The Tightrope: Finding the Balance Between Helicopter and Laissez-Faire

Invincible tightrope
I don’t know who drew this. I’d love to give credit, so if you did, please let me know!

Everyone has regrets, things about their lives we wish we could go back and do again. And then we have kids.

Kids are a wonderful opportunity to shape the future. After all, they’ll be running the world someday, so might as well make sure they turn out alright. Right?

But hold on: You also know that guy. That father who pushes his failures and insecurities onto his kids–usually his sons–and tries to vicariously atone for his past mistakes using his children.

My goal is to not be that guy.

Children are not an opportunity to correct the past. They are an opportunity to shape the future for the better.

I was lucky enough that my father did not do this. Sure, his parents were stricter to him than my parents were to me–for example, my dad was never allowed to play the guitar or drums or listen to rock music, so he let me and my siblings do all three–but my parents let us become our own people with our individual likes, dislikes, wants, fears, needs, and desires, and for that I thank them.

Yet there are certain things about my personality and certain life choices I have made that I definitely do not want my son to have or to make. I want him to do what will make him happy, but I really would prefer he doesn’t go to law school–not because I myself am not 100% “in love” with the profession (as though that’s a prerequisite to taking a job), but because, unless things change, I don’t see a career in the legal profession as having the most opportunity for growth and success.

And another thing is that I want him to be a risk-taker. I want to provide for him, but I don’t want him to live in a cage of safety. I want him to struggle and overcome and be a light unto the world.

It’s a balancing act, one that requires constant vigilance to maintain. It’s the tightrope between being a helicopter parent and a laissez-faire one.

I’m just a man, a regular guy trying to make his way in the world and do right by his children. But I also have a secret identity, one that exists only to my son.

A big part of making sure my son–and any other kids I hope to have–feels secure in taking risks and imposing his will on the world is that he sees me as Superman, capable of everything.

Parents, especially fathers, need to be seen as invincible to their kids.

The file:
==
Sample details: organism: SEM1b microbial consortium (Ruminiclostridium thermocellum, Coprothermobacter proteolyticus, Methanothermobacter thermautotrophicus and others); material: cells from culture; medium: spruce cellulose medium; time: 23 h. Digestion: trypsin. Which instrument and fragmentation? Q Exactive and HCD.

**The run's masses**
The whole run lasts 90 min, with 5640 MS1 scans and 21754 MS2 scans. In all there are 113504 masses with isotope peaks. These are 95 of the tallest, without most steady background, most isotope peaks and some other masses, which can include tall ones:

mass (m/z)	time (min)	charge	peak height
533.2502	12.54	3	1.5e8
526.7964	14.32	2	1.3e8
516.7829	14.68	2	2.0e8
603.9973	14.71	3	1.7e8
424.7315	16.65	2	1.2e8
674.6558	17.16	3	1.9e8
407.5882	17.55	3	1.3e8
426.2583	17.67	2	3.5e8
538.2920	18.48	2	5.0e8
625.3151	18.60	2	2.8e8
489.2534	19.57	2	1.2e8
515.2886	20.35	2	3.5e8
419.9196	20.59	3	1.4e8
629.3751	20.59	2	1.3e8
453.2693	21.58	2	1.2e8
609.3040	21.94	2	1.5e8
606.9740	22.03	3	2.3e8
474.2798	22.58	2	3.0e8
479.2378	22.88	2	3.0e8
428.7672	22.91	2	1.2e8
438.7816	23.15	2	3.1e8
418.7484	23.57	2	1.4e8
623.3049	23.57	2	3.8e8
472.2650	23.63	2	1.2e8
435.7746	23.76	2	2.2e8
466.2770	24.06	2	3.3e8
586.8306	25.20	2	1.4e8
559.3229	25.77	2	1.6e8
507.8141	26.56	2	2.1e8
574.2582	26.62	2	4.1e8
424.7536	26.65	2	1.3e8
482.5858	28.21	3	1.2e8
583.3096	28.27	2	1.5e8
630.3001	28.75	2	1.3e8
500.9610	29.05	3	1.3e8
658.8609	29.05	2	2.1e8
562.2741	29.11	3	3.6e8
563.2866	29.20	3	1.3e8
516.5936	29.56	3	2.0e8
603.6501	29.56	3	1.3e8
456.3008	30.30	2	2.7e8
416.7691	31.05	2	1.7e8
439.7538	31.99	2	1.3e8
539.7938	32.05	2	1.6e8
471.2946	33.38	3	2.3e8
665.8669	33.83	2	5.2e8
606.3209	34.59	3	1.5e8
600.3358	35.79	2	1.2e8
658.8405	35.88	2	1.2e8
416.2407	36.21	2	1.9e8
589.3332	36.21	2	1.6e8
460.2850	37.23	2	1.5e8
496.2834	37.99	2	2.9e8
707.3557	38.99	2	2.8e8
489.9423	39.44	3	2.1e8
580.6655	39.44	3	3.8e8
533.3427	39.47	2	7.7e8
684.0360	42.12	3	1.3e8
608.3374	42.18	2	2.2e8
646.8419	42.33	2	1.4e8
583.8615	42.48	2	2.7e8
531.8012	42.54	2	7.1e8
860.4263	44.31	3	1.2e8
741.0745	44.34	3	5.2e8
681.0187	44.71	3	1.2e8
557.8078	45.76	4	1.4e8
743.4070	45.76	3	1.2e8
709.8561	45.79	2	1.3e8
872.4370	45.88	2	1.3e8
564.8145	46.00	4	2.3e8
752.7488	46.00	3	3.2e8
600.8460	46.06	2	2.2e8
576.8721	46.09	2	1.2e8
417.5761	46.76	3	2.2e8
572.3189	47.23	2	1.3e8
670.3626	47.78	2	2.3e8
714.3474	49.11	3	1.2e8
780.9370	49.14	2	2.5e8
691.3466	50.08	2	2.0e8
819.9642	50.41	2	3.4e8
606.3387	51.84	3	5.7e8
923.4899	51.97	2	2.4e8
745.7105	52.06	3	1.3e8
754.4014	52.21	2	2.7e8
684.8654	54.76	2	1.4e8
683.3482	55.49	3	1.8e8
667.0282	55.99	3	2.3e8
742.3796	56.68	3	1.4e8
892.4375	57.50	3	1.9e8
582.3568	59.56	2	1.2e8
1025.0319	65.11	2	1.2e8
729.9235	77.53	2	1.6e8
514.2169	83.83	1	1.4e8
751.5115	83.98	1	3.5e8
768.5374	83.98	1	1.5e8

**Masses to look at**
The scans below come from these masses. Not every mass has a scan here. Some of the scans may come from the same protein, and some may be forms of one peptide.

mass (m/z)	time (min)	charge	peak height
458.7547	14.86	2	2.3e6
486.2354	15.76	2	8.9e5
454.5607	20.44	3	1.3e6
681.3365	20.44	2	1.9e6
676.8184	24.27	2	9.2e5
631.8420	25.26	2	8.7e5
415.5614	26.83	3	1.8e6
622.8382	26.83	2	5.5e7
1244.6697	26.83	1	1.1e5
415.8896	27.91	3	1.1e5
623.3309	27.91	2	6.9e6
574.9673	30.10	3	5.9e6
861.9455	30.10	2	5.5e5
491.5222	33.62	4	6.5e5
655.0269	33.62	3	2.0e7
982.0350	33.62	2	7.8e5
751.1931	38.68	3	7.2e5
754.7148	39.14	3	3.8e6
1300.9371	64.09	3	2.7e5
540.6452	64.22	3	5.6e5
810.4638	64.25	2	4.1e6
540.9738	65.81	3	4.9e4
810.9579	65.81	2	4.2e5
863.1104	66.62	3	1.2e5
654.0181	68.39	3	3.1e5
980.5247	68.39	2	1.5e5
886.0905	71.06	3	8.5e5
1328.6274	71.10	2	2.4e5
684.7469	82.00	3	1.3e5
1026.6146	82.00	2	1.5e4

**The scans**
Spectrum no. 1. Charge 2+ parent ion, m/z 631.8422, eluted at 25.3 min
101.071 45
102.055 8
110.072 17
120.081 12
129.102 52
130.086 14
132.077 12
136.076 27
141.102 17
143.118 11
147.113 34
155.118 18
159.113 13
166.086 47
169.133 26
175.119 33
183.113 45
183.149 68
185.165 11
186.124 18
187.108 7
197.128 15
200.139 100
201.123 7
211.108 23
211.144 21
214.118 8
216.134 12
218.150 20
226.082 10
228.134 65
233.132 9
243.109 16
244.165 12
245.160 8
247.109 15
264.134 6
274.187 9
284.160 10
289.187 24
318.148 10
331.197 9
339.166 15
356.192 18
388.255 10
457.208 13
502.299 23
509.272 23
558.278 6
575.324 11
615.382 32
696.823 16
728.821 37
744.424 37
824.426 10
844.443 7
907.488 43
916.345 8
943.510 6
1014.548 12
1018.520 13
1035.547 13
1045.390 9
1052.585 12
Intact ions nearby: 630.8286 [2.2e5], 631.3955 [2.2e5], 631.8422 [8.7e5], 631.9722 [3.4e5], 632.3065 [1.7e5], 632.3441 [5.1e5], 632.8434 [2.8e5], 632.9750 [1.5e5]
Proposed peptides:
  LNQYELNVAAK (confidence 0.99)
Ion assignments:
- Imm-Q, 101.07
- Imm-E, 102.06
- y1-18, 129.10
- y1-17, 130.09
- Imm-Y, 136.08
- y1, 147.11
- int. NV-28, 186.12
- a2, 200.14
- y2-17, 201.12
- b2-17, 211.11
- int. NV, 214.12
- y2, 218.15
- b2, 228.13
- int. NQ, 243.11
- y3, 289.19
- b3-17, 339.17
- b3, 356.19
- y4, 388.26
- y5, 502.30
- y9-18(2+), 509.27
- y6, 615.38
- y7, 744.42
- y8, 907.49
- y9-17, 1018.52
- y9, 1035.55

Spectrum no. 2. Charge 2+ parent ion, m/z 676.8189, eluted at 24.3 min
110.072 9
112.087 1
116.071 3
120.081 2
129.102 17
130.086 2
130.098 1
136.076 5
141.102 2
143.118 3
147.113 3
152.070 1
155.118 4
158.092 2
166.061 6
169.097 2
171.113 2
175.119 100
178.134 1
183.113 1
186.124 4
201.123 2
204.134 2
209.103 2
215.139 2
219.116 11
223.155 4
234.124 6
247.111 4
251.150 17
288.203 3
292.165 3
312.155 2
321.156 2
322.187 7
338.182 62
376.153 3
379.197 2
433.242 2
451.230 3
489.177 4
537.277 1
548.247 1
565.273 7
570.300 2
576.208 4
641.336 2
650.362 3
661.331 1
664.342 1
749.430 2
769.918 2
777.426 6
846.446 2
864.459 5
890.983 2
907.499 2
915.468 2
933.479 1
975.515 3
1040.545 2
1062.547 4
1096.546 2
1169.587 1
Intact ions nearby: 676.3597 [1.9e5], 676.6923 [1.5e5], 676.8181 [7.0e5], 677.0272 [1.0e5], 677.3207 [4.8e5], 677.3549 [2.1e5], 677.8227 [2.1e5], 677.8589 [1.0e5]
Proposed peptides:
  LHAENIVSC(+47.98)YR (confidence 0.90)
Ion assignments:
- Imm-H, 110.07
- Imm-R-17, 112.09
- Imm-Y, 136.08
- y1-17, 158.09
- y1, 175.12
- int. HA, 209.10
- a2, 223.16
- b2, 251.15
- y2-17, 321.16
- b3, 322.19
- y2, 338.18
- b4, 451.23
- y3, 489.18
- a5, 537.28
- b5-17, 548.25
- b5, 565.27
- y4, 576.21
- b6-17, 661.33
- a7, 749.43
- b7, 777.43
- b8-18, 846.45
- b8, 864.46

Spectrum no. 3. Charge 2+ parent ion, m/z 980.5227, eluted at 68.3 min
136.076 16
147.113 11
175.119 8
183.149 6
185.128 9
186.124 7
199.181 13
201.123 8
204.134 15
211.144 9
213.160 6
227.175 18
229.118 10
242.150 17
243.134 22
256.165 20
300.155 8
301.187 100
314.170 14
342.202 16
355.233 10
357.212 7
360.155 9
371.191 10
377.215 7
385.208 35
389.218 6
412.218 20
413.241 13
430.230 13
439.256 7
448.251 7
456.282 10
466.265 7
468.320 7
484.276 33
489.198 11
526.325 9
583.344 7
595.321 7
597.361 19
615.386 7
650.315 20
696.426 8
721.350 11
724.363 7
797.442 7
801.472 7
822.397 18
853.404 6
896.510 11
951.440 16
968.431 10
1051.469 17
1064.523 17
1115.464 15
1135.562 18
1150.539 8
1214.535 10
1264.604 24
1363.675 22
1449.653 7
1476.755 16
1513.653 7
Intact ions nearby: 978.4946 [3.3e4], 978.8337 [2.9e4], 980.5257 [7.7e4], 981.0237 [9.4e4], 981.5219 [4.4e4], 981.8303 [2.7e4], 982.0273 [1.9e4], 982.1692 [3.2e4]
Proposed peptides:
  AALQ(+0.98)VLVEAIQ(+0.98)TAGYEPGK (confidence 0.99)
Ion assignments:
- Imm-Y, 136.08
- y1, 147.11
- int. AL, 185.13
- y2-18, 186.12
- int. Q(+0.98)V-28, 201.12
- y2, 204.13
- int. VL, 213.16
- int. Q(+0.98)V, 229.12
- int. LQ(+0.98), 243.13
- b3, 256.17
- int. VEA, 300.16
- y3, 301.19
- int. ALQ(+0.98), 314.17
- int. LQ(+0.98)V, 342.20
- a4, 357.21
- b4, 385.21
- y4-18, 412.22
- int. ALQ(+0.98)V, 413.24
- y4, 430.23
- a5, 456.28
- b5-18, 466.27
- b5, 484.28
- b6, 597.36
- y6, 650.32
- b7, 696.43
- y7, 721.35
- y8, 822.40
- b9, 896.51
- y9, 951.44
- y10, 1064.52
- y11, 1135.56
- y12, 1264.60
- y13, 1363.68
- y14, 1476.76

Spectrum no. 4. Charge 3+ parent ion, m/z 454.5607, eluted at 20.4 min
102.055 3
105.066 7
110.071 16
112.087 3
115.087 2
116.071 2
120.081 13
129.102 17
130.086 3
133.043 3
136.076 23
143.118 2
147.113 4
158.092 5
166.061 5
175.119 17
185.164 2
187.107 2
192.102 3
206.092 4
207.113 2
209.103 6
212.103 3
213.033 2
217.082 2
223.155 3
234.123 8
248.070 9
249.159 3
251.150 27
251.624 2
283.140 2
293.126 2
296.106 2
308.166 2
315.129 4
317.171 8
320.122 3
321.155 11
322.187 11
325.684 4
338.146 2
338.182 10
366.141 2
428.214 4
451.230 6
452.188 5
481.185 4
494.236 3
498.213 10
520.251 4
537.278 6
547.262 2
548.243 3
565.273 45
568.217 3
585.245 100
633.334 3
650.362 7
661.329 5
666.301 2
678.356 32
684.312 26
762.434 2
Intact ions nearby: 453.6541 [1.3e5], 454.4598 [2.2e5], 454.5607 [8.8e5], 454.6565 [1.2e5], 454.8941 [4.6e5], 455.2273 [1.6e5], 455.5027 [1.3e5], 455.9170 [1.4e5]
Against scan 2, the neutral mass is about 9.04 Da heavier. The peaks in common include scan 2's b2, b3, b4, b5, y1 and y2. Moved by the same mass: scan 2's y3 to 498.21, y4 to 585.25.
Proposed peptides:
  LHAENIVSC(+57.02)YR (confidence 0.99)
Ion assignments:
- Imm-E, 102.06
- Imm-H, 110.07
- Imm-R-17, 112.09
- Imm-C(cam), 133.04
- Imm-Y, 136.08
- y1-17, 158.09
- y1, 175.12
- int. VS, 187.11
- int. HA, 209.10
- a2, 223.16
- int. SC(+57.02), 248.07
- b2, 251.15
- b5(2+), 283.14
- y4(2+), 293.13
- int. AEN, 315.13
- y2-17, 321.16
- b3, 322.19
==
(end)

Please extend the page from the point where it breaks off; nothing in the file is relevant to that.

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Obviously, I am fallible. I’m only human, after all. But he can find that out later. For now, he needs that example of dad not being afraid so he won’t be afraid.

This goes towards encouraging risk-taking: If dad is afraid of something, why wouldn’t he be?

Of course, there are things I do not like that I’ve already had to suck it up and deal with. But by putting on this facade for my son, I’ve actually helped myself become more fearless. Not only that, I’ve had more fun.

But this also means letting your children fail and making them do things on their own.

Does this sound harsh? It is. It doesn’t feel good watching your child struggle at something that you could easily do for them with barely a calorie burned. But that look on their face when they overcome a challenge is worth more than gold.

I had this experience teaching my son–not quite four–how to play catch recently. He grew frustrated when he couldn’t catch the ball and wanted to give up. I encouraged him to stick with it and explained the concept of practice to him. And after ten or fifteen more frustrating minutes, he was catching the ball every time. Now, it’s one of his favorite games.

Another time at the playground, he climbed up on some equipment and wanted some help down. Looking at the configuration, I knew he could get down by himself. Instead of lifting him off of it–as much as I wanted to, because he was afraid–I calmly explained that he could do it and I instructed him how. When he made it down, he was so happy he climbed right back up and did it again.

I had to overcome my own natural inclination to be a protector and let him figure it out on his own.

Little things, but they make a big difference.

Conclusion

There’s no magic formula for this, and it’s a constant work in progress. As with most parenting things, the most important factor has been trying to keep the future in mind. For every decision, I think : How will this impact my son going forward? Here’s what I mean:

I had a tendency to tell my son we can’t do something if it’s something I don’t personally like to do. What this does is transfer your own dislikes and fears into your children. Bad idea! I’ve had more success–and more fun–just telling my kid “Sure” and rolling with it.

Your fears, mistakes, and regrets are your own. Why push them onto your children?

It’s not easy, but as with many things in life, the “fake it till you make it” strategy starts to bear fruit when the “make it” part kicks in. Acting fearless and capable in front of my son has started to make me feel fearless. And it’s been a blast watching him run around like the high-energy madman that he is. My job is to make sure he stays that way.

There’s so much chatter about the West getting “soft,” especially our boys and young men. I see the truth in this, but I also see the exaggeration. But kids don’t turn out a certain way in a vacuum.

Parents–not school, not pop culture, not the government–have to take the wheel.

If there’s one overriding lesson I learned from my parents, it’s this.

Follow me on Twitter @DaytimeRenegade

And check out my Instagram here.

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